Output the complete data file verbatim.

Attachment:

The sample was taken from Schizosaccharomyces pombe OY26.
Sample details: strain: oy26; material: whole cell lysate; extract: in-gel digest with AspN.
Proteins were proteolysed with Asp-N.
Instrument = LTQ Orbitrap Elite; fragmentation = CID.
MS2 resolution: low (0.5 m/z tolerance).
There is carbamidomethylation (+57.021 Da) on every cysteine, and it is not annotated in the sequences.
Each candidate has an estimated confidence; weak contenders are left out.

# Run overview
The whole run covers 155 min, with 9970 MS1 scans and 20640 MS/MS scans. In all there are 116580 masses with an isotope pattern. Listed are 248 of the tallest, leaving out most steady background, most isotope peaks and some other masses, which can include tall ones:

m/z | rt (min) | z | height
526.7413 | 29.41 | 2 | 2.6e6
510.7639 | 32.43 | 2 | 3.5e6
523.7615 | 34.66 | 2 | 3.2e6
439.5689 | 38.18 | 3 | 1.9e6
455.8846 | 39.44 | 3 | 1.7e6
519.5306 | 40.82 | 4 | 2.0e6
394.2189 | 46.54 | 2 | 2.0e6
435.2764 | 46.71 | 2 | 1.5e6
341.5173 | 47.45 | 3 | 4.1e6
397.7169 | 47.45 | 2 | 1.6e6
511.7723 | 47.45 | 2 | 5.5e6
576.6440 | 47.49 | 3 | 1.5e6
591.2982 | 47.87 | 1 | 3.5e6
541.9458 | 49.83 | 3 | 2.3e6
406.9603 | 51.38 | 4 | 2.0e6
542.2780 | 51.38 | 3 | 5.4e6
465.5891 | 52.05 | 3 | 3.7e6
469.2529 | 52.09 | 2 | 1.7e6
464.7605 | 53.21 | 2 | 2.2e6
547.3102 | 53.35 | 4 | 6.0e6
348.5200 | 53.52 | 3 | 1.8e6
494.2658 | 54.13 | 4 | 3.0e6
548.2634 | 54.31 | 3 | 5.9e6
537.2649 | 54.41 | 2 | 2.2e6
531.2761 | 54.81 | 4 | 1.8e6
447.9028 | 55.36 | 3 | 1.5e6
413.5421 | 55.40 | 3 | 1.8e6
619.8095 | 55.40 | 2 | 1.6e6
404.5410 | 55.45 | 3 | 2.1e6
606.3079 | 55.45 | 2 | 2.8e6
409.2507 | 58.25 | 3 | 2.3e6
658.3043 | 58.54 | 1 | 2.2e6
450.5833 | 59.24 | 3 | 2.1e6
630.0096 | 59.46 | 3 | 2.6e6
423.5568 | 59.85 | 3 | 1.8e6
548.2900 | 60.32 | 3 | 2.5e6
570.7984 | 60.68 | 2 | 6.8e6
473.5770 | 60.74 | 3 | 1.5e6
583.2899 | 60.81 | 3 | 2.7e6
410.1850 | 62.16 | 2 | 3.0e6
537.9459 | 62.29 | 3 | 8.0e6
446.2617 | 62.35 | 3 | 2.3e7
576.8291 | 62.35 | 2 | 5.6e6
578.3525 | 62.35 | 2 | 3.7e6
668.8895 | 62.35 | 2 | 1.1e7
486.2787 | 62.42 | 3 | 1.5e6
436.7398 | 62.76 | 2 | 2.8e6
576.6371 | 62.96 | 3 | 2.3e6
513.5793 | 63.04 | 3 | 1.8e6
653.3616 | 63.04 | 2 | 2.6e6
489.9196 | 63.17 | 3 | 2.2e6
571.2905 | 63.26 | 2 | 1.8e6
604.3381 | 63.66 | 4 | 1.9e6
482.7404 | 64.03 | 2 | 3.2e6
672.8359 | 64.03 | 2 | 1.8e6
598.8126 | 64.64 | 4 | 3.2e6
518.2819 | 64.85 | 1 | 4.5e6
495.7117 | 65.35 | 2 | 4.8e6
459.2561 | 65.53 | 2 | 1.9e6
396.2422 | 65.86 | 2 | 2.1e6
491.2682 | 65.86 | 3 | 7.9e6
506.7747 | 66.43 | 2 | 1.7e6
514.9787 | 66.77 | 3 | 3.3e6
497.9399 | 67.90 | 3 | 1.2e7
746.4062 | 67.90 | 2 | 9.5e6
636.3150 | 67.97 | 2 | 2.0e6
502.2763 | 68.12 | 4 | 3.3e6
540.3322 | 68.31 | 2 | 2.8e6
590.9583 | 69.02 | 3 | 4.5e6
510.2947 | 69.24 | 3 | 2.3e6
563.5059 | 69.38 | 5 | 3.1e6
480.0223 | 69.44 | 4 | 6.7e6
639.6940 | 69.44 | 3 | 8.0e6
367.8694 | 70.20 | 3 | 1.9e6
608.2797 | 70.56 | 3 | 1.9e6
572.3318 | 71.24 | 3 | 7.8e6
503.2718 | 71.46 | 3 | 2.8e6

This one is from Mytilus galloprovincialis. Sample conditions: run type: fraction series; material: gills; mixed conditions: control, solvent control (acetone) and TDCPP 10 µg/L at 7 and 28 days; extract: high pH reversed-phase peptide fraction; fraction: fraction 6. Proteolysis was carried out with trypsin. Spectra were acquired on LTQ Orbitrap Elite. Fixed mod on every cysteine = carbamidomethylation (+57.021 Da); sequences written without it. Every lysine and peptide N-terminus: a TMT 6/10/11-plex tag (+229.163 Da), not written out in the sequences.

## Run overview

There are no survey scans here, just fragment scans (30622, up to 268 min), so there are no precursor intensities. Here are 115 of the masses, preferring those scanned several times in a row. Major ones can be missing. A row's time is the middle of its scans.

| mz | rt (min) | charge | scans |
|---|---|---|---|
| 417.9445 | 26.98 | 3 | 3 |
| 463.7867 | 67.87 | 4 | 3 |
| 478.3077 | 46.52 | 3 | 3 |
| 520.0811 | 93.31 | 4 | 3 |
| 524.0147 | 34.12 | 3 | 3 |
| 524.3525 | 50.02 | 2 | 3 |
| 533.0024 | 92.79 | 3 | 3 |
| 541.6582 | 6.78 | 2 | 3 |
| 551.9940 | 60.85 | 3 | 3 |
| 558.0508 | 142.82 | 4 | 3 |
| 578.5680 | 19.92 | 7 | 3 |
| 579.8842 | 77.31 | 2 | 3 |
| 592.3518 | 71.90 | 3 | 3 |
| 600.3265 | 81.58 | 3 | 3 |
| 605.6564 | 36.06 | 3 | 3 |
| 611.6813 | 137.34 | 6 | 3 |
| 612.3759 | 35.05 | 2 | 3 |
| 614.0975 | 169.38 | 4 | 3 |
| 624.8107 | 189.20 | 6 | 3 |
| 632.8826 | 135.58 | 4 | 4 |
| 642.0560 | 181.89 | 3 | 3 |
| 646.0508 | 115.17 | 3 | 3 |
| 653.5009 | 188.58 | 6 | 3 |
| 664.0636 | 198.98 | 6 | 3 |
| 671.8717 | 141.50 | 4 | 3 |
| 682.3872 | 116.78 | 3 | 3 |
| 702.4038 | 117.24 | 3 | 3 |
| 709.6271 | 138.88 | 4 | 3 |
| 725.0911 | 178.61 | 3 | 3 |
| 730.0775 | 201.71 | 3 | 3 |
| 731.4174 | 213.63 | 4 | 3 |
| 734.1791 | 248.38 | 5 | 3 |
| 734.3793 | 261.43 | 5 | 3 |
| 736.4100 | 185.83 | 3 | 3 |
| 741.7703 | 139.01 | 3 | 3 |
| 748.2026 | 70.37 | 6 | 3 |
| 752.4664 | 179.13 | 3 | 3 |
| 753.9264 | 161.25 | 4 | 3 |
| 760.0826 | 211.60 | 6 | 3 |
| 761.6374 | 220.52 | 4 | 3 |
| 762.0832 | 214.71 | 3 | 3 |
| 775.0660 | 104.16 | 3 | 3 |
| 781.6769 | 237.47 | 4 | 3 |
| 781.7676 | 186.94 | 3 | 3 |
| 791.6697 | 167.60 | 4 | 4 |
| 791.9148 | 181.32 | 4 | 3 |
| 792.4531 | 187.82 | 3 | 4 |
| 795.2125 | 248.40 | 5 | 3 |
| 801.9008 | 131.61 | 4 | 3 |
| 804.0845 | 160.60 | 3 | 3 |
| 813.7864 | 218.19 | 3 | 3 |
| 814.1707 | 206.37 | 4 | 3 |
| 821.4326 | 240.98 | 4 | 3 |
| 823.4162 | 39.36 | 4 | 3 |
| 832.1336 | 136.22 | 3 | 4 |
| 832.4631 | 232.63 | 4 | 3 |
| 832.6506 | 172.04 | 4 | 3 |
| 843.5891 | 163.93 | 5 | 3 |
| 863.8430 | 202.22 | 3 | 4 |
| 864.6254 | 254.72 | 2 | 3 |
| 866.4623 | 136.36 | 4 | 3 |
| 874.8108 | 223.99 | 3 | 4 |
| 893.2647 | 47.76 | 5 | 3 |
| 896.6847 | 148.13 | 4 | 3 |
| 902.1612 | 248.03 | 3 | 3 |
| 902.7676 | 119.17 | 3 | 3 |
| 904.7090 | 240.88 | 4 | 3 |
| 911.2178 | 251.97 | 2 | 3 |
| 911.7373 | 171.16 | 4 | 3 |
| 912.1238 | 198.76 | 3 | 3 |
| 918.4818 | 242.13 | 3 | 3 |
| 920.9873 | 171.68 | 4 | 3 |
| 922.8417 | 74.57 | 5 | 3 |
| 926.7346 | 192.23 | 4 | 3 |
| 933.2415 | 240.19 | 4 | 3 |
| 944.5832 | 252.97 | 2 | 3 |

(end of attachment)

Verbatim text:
The sample was taken from Schizosaccharomyces pombe OY26.
Sample details: strain: oy26; material: whole cell lysate; extract: in-gel digest with AspN.
Proteins were proteolysed with Asp-N.
Instrument = LTQ Orbitrap Elite; fragmentation = CID.
MS2 resolution: low (0.5 m/z tolerance).
There is carbamidomethylation (+57.021 Da) on every cysteine, and it is not annotated in the sequences.
Each candidate has an estimated confidence; weak contenders are left out.

# Run overview
The whole run covers 155 min, with 9970 MS1 scans and 20640 MS/MS scans. In all there are 116580 masses with an isotope pattern. Listed are 248 of the tallest, leaving out most steady background, most isotope peaks and some other masses, which can include tall ones:

m/z | rt (min) | z | height
526.7413 | 29.41 | 2 | 2.6e6
510.7639 | 32.43 | 2 | 3.5e6
523.7615 | 34.66 | 2 | 3.2e6
439.5689 | 38.18 | 3 | 1.9e6
455.8846 | 39.44 | 3 | 1.7e6
519.5306 | 40.82 | 4 | 2.0e6
394.2189 | 46.54 | 2 | 2.0e6
435.2764 | 46.71 | 2 | 1.5e6
341.5173 | 47.45 | 3 | 4.1e6
397.7169 | 47.45 | 2 | 1.6e6
511.7723 | 47.45 | 2 | 5.5e6
576.6440 | 47.49 | 3 | 1.5e6
591.2982 | 47.87 | 1 | 3.5e6
541.9458 | 49.83 | 3 | 2.3e6
406.9603 | 51.38 | 4 | 2.0e6
542.2780 | 51.38 | 3 | 5.4e6
465.5891 | 52.05 | 3 | 3.7e6
469.2529 | 52.09 | 2 | 1.7e6
464.7605 | 53.21 | 2 | 2.2e6
547.3102 | 53.35 | 4 | 6.0e6
348.5200 | 53.52 | 3 | 1.8e6
494.2658 | 54.13 | 4 | 3.0e6
548.2634 | 54.31 | 3 | 5.9e6
537.2649 | 54.41 | 2 | 2.2e6
531.2761 | 54.81 | 4 | 1.8e6
447.9028 | 55.36 | 3 | 1.5e6
413.5421 | 55.40 | 3 | 1.8e6
619.8095 | 55.40 | 2 | 1.6e6
404.5410 | 55.45 | 3 | 2.1e6
606.3079 | 55.45 | 2 | 2.8e6
409.2507 | 58.25 | 3 | 2.3e6
658.3043 | 58.54 | 1 | 2.2e6
450.5833 | 59.24 | 3 | 2.1e6
630.0096 | 59.46 | 3 | 2.6e6
423.5568 | 59.85 | 3 | 1.8e6
548.2900 | 60.32 | 3 | 2.5e6
570.7984 | 60.68 | 2 | 6.8e6
473.5770 | 60.74 | 3 | 1.5e6
583.2899 | 60.81 | 3 | 2.7e6
410.1850 | 62.16 | 2 | 3.0e6
537.9459 | 62.29 | 3 | 8.0e6
446.2617 | 62.35 | 3 | 2.3e7
576.8291 | 62.35 | 2 | 5.6e6
578.3525 | 62.35 | 2 | 3.7e6
668.8895 | 62.35 | 2 | 1.1e7
486.2787 | 62.42 | 3 | 1.5e6
436.7398 | 62.76 | 2 | 2.8e6
576.6371 | 62.96 | 3 | 2.3e6
513.5793 | 63.04 | 3 | 1.8e6
653.3616 | 63.04 | 2 | 2.6e6
489.9196 | 63.17 | 3 | 2.2e6
571.2905 | 63.26 | 2 | 1.8e6
604.3381 | 63.66 | 4 | 1.9e6
482.7404 | 64.03 | 2 | 3.2e6
672.8359 | 64.03 | 2 | 1.8e6
598.8126 | 64.64 | 4 | 3.2e6
518.2819 | 64.85 | 1 | 4.5e6
495.7117 | 65.35 | 2 | 4.8e6
459.2561 | 65.53 | 2 | 1.9e6
396.2422 | 65.86 | 2 | 2.1e6
491.2682 | 65.86 | 3 | 7.9e6
506.7747 | 66.43 | 2 | 1.7e6
514.9787 | 66.77 | 3 | 3.3e6
497.9399 | 67.90 | 3 | 1.2e7
746.4062 | 67.90 | 2 | 9.5e6
636.3150 | 67.97 | 2 | 2.0e6
502.2763 | 68.12 | 4 | 3.3e6
540.3322 | 68.31 | 2 | 2.8e6
590.9583 | 69.02 | 3 | 4.5e6
510.2947 | 69.24 | 3 | 2.3e6
563.5059 | 69.38 | 5 | 3.1e6
480.0223 | 69.44 | 4 | 6.7e6
639.6940 | 69.44 | 3 | 8.0e6
367.8694 | 70.20 | 3 | 1.9e6
608.2797 | 70.56 | 3 | 1.9e6
572.3318 | 71.24 | 3 | 7.8e6
503.2718 | 71.46 | 3 | 2.8e6

This one is from Mytilus galloprovincialis. Sample conditions: run type: fraction series; material: gills; mixed conditions: control, solvent control (acetone) and TDCPP 10 µg/L at 7 and 28 days; extract: high pH reversed-phase peptide fraction; fraction: fraction 6. Proteolysis was carried out with trypsin. Spectra were acquired on LTQ Orbitrap Elite. Fixed mod on every cysteine = carbamidomethylation (+57.021 Da); sequences written without it. Every lysine and peptide N-terminus: a TMT 6/10/11-plex tag (+229.163 Da), not written out in the sequences.

## Run overview

There are no survey scans here, just fragment scans (30622, up to 268 min), so there are no precursor intensities. Here are 115 of the masses, preferring those scanned several times in a row. Major ones can be missing. A row's time is the middle of its scans.

| mz | rt (min) | charge | scans |
|---|---|---|---|
| 417.9445 | 26.98 | 3 | 3 |
| 463.7867 | 67.87 | 4 | 3 |
| 478.3077 | 46.52 | 3 | 3 |
| 520.0811 | 93.31 | 4 | 3 |
| 524.0147 | 34.12 | 3 | 3 |
| 524.3525 | 50.02 | 2 | 3 |
| 533.0024 | 92.79 | 3 | 3 |
| 541.6582 | 6.78 | 2 | 3 |
| 551.9940 | 60.85 | 3 | 3 |
| 558.0508 | 142.82 | 4 | 3 |
| 578.5680 | 19.92 | 7 | 3 |
| 579.8842 | 77.31 | 2 | 3 |
| 592.3518 | 71.90 | 3 | 3 |
| 600.3265 | 81.58 | 3 | 3 |
| 605.6564 | 36.06 | 3 | 3 |
| 611.6813 | 137.34 | 6 | 3 |
| 612.3759 | 35.05 | 2 | 3 |
| 614.0975 | 169.38 | 4 | 3 |
| 624.8107 | 189.20 | 6 | 3 |
| 632.8826 | 135.58 | 4 | 4 |
| 642.0560 | 181.89 | 3 | 3 |
| 646.0508 | 115.17 | 3 | 3 |
| 653.5009 | 188.58 | 6 | 3 |
| 664.0636 | 198.98 | 6 | 3 |
| 671.8717 | 141.50 | 4 | 3 |
| 682.3872 | 116.78 | 3 | 3 |
| 702.4038 | 117.24 | 3 | 3 |
| 709.6271 | 138.88 | 4 | 3 |
| 725.0911 | 178.61 | 3 | 3 |
| 730.0775 | 201.71 | 3 | 3 |
| 731.4174 | 213.63 | 4 | 3 |
| 734.1791 | 248.38 | 5 | 3 |
| 734.3793 | 261.43 | 5 | 3 |
| 736.4100 | 185.83 | 3 | 3 |
| 741.7703 | 139.01 | 3 | 3 |
| 748.2026 | 70.37 | 6 | 3 |
| 752.4664 | 179.13 | 3 | 3 |
| 753.9264 | 161.25 | 4 | 3 |
| 760.0826 | 211.60 | 6 | 3 |
| 761.6374 | 220.52 | 4 | 3 |
| 762.0832 | 214.71 | 3 | 3 |
| 775.0660 | 104.16 | 3 | 3 |
| 781.6769 | 237.47 | 4 | 3 |
| 781.7676 | 186.94 | 3 | 3 |
| 791.6697 | 167.60 | 4 | 4 |
| 791.9148 | 181.32 | 4 | 3 |
| 792.4531 | 187.82 | 3 | 4 |
| 795.2125 | 248.40 | 5 | 3 |
| 801.9008 | 131.61 | 4 | 3 |
| 804.0845 | 160.60 | 3 | 3 |
| 813.7864 | 218.19 | 3 | 3 |
| 814.1707 | 206.37 | 4 | 3 |
| 821.4326 | 240.98 | 4 | 3 |
| 823.4162 | 39.36 | 4 | 3 |
| 832.1336 | 136.22 | 3 | 4 |
| 832.4631 | 232.63 | 4 | 3 |
| 832.6506 | 172.04 | 4 | 3 |
| 843.5891 | 163.93 | 5 | 3 |
| 863.8430 | 202.22 | 3 | 4 |
| 864.6254 | 254.72 | 2 | 3 |
| 866.4623 | 136.36 | 4 | 3 |
| 874.8108 | 223.99 | 3 | 4 |
| 893.2647 | 47.76 | 5 | 3 |
| 896.6847 | 148.13 | 4 | 3 |
| 902.1612 | 248.03 | 3 | 3 |
| 902.7676 | 119.17 | 3 | 3 |
| 904.7090 | 240.88 | 4 | 3 |
| 911.2178 | 251.97 | 2 | 3 |
| 911.7373 | 171.16 | 4 | 3 |
| 912.1238 | 198.76 | 3 | 3 |
| 918.4818 | 242.13 | 3 | 3 |
| 920.9873 | 171.68 | 4 | 3 |
| 922.8417 | 74.57 | 5 | 3 |
| 926.7346 | 192.23 | 4 | 3 |
| 933.2415 | 240.19 | 4 | 3 |
| 944.5832 | 252.97 | 2 | 3 |